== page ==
Peer Teaching in a Third-Year Family Medicine Clerkship
Marquita Samuels, BA and Sarah Stumbar, MD, MPH
The family medicine clerkship curriculum at the Florida International University Herbert Wertheim College of Medicine includes a student teaching assignment that requires students to prepare and deliver a 10 to 15-minute presentation on a predetermined topic. Presentations are graded by a faculty member. The assigned presentation topics consist of the family medicine clerkship’s core cases that students are required to see in our outpatient clinics. These include topics such as constipation, outpatient diabetes management, cough, and arthritis. To assist students in completing their teaching assignment, we provide the learning objectives and suggested resources for each core case in our syllabus, and strongly suggest that students cover these objectives during their presentations.
How does student teaching benefit faculty? Student teaching presentations are organized into 2-hour blocks, with about six to eight presentations per block. Each block requires one faculty member to grade the presentations and to answer any questions that the presenter is unable to answer, while also verifying the presented information. In departments with limited number of faculty, student teaching may take pressure off the clerkship faculty to present on all the core cases, allowing them to focus their energy on other, more integrated didactic sessions. Additionally, covering core cases in didactics ensures some level of uniformity between clinical sites by making sure all students are exposed to the same information about these essential topics.
How does student teaching benefit students? Students are forced to learn their one topic in detail, and to practice their presentation skills in front of their classmates. Anecdotally, multiple students have told us that this is their first time giving a formal presentation. Throughout their careers, formal presentations will be a frequent expectation; this environment, with well- and predefined objectives, is a supportive place to start.1 Additionally, the 10 to 15-minute time limit forces students to streamline information down to key points. Having to give precise presentations is good practice for teaching on the wards or educating patients.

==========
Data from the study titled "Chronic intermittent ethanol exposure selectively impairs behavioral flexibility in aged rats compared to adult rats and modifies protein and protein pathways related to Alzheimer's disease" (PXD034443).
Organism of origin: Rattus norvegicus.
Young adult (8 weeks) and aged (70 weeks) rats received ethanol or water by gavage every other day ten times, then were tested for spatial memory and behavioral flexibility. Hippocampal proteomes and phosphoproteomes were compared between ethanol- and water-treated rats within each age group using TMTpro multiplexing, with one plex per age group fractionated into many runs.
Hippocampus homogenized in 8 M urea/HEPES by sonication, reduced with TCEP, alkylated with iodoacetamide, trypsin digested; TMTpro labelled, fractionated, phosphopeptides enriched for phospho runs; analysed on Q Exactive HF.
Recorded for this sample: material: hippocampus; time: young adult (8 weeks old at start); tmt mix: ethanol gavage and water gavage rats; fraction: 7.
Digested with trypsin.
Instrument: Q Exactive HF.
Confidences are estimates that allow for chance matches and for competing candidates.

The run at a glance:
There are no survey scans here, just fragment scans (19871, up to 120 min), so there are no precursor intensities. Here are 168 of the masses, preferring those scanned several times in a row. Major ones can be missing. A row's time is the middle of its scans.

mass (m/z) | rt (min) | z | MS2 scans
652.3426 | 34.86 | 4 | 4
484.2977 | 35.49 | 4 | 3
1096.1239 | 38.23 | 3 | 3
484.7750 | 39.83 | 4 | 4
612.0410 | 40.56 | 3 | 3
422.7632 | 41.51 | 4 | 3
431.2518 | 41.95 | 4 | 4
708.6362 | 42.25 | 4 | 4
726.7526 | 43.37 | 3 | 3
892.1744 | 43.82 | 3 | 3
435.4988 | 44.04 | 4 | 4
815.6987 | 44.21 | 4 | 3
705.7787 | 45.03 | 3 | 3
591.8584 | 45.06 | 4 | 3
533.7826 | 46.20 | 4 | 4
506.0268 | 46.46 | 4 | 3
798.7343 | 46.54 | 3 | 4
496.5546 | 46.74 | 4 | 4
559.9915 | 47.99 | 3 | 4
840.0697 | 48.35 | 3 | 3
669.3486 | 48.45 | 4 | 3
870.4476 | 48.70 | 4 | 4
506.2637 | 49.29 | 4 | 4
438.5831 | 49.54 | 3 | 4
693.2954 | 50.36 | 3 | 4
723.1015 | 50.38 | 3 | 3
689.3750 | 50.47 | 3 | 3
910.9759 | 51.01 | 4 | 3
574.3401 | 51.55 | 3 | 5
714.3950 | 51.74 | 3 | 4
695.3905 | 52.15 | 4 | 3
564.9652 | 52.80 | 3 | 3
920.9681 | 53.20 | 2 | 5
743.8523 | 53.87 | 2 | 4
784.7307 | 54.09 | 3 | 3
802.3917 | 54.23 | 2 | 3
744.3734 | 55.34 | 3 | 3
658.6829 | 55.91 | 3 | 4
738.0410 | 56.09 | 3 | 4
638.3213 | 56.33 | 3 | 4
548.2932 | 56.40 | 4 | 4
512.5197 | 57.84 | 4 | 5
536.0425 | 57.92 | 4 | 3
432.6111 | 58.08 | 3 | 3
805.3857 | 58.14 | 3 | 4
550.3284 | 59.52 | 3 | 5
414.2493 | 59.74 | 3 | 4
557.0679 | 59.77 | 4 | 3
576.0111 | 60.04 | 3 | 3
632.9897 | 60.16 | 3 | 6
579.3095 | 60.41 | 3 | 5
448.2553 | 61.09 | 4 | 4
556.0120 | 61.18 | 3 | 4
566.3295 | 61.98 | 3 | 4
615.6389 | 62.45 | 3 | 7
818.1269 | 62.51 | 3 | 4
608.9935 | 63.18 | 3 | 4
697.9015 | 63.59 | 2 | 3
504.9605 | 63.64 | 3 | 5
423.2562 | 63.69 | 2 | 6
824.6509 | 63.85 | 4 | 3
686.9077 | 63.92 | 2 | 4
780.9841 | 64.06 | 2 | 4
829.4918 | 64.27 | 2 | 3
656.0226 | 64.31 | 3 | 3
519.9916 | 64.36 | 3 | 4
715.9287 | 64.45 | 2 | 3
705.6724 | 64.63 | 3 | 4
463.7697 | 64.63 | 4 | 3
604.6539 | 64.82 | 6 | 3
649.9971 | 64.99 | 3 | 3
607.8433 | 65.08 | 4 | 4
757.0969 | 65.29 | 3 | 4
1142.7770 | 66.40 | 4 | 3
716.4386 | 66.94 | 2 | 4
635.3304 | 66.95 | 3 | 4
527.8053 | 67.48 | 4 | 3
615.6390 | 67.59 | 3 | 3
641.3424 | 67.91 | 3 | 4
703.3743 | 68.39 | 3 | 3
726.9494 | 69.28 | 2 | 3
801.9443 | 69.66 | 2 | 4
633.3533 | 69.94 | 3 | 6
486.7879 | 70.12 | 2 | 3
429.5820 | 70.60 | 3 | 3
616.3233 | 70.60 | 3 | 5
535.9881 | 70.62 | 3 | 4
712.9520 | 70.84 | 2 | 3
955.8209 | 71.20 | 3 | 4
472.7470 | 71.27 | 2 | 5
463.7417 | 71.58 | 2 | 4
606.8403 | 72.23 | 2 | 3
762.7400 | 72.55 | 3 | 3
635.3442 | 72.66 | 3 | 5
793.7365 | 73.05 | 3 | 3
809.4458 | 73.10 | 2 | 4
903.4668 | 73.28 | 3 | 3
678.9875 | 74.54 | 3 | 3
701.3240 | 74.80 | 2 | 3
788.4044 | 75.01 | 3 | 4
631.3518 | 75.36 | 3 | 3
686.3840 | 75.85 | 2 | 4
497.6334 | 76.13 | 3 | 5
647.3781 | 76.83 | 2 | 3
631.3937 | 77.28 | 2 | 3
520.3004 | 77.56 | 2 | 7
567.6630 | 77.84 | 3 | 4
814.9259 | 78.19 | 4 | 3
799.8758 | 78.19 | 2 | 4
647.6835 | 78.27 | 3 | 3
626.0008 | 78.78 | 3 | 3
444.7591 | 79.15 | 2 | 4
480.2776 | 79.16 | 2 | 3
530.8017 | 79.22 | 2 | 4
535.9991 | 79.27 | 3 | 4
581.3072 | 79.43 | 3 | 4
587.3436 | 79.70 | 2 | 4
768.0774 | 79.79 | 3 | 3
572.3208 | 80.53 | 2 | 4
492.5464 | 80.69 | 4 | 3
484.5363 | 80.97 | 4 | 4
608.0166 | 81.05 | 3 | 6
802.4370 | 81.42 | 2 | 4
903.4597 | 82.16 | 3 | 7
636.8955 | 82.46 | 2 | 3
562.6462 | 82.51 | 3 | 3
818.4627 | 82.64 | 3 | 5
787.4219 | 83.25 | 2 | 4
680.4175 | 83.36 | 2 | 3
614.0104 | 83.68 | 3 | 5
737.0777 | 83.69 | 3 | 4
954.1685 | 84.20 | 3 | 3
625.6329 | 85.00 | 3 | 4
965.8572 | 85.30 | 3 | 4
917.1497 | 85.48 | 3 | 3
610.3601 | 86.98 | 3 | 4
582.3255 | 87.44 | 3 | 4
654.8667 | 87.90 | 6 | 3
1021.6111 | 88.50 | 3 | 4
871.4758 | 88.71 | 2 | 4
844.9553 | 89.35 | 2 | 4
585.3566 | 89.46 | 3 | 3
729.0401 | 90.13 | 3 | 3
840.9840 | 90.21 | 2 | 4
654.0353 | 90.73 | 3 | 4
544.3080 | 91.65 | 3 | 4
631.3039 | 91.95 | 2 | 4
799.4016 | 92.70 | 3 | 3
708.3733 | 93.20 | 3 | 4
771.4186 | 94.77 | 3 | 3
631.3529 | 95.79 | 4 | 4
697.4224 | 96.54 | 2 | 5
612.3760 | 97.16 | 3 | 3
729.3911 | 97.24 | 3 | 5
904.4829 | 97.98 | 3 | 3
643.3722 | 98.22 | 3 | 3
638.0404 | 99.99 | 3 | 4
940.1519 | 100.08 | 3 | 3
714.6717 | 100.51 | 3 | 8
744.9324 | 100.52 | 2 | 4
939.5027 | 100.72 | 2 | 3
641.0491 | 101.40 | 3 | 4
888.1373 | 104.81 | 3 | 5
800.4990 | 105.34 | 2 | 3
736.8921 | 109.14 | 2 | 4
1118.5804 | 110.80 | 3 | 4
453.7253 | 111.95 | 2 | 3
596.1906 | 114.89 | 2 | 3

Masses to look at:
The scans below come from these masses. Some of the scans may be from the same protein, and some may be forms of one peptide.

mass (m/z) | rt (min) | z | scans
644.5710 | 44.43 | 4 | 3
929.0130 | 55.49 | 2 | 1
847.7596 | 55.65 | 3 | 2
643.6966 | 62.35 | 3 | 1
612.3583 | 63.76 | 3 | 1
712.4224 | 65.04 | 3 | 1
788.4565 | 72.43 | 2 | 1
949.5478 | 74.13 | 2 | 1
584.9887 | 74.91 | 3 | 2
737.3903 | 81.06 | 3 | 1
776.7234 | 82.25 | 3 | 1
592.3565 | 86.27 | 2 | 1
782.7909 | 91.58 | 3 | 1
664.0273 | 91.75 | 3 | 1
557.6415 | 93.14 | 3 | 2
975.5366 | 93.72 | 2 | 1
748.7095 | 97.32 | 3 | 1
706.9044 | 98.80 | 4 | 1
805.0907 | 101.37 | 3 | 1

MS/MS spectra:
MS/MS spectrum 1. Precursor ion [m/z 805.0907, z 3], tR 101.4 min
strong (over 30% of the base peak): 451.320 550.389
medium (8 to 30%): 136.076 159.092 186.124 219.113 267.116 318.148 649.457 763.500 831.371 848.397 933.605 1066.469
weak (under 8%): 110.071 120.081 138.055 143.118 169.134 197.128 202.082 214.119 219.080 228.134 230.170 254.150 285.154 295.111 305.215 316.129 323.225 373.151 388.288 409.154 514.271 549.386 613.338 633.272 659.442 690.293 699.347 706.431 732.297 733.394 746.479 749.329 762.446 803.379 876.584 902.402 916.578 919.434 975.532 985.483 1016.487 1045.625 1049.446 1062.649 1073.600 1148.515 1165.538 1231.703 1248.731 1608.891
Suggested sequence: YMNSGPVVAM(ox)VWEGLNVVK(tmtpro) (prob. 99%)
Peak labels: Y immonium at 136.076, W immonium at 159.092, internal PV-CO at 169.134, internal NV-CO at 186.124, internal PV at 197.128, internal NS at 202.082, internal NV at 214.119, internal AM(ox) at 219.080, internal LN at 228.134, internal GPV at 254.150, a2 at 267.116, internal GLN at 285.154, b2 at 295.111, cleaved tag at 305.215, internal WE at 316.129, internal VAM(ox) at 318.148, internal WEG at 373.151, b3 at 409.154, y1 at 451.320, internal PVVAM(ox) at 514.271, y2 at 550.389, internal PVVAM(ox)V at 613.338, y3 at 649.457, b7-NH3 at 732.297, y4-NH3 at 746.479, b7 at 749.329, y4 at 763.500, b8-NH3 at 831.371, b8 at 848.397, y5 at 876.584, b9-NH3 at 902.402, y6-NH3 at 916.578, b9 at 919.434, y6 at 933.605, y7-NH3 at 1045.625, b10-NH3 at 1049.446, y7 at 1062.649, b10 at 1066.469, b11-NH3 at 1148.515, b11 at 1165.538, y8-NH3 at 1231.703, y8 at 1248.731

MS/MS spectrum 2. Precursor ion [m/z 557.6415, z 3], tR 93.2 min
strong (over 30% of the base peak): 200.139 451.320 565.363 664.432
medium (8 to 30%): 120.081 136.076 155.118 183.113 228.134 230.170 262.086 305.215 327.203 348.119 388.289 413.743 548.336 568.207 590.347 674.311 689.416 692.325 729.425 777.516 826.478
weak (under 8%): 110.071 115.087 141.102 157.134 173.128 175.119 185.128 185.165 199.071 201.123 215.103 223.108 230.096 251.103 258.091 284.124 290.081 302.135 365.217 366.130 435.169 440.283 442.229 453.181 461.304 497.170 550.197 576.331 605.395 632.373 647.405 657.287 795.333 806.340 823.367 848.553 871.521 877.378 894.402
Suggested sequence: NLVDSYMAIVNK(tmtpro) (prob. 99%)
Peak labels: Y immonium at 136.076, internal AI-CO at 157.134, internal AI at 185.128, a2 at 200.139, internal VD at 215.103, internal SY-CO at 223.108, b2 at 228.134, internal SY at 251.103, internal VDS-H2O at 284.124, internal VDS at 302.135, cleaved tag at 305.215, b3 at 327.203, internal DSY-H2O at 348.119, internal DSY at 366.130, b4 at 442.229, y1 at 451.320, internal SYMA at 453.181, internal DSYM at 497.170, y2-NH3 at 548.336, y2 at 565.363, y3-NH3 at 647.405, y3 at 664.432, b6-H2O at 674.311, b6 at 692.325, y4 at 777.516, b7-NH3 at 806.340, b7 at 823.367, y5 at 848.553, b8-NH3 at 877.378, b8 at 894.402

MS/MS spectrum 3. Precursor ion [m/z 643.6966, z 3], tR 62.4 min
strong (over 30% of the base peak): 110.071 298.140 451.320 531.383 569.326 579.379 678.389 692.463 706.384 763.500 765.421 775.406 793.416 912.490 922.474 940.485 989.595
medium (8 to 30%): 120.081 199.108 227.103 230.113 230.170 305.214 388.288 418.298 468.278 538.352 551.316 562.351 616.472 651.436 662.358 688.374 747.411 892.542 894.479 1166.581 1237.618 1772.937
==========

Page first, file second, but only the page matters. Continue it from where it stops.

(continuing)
The student teaching assignment covers topics in a condensed, high-yield format using a variety of presentation techniques. Some students make Jeopardy games, crossword puzzles, matching games, and develop cases, to name a few of the creative options. The variety of presenters and techniques used, in theory, keeps students more interested than they would be just listening to one faculty member present each topic.
To date, we have received 45 evaluations of the student teaching activity. Forty (89%) of the students strongly agreed or agreed that they enjoyed teaching their peers; 38 (84%) of the students strongly agreed or agreed that the student teaching session made them feel important and relevant as an instructor; and 41 (91%) of the students strongly agreed or agreed that the student teaching assignment helped them to improve their teaching skills. Thirty-nine (87%) of the students strongly agreed or agreed that the student teaching session improved their confidence to help others with their learning.
Overall, students had a positive experience with this assignment. They felt that student teaching helped them to improve their teaching skills and confidence related to these skills. Students felt that the assignment helped them to increase their understanding of the topic that they taught to their peers, and they also learned from their peers’ presentations. While this is just preliminary data, students reported that this assignment helped them to increase their knowledge level and teaching abilities. As such, for the upcoming academic year, we plan to continue with student teaching, as it has received positive feedback from students and faculty.
- Naeger DM, Conrad M, Nguyen J, Kohi MP, Webb EM. Students teaching students: evaluation of a "near-peer" teaching experience. Acad Radiol. 2013;20(9):1177-1182. Acad Radiol. http://escholarship.org/uc/item/1kt0d3gx. Accessed March 28, 2018.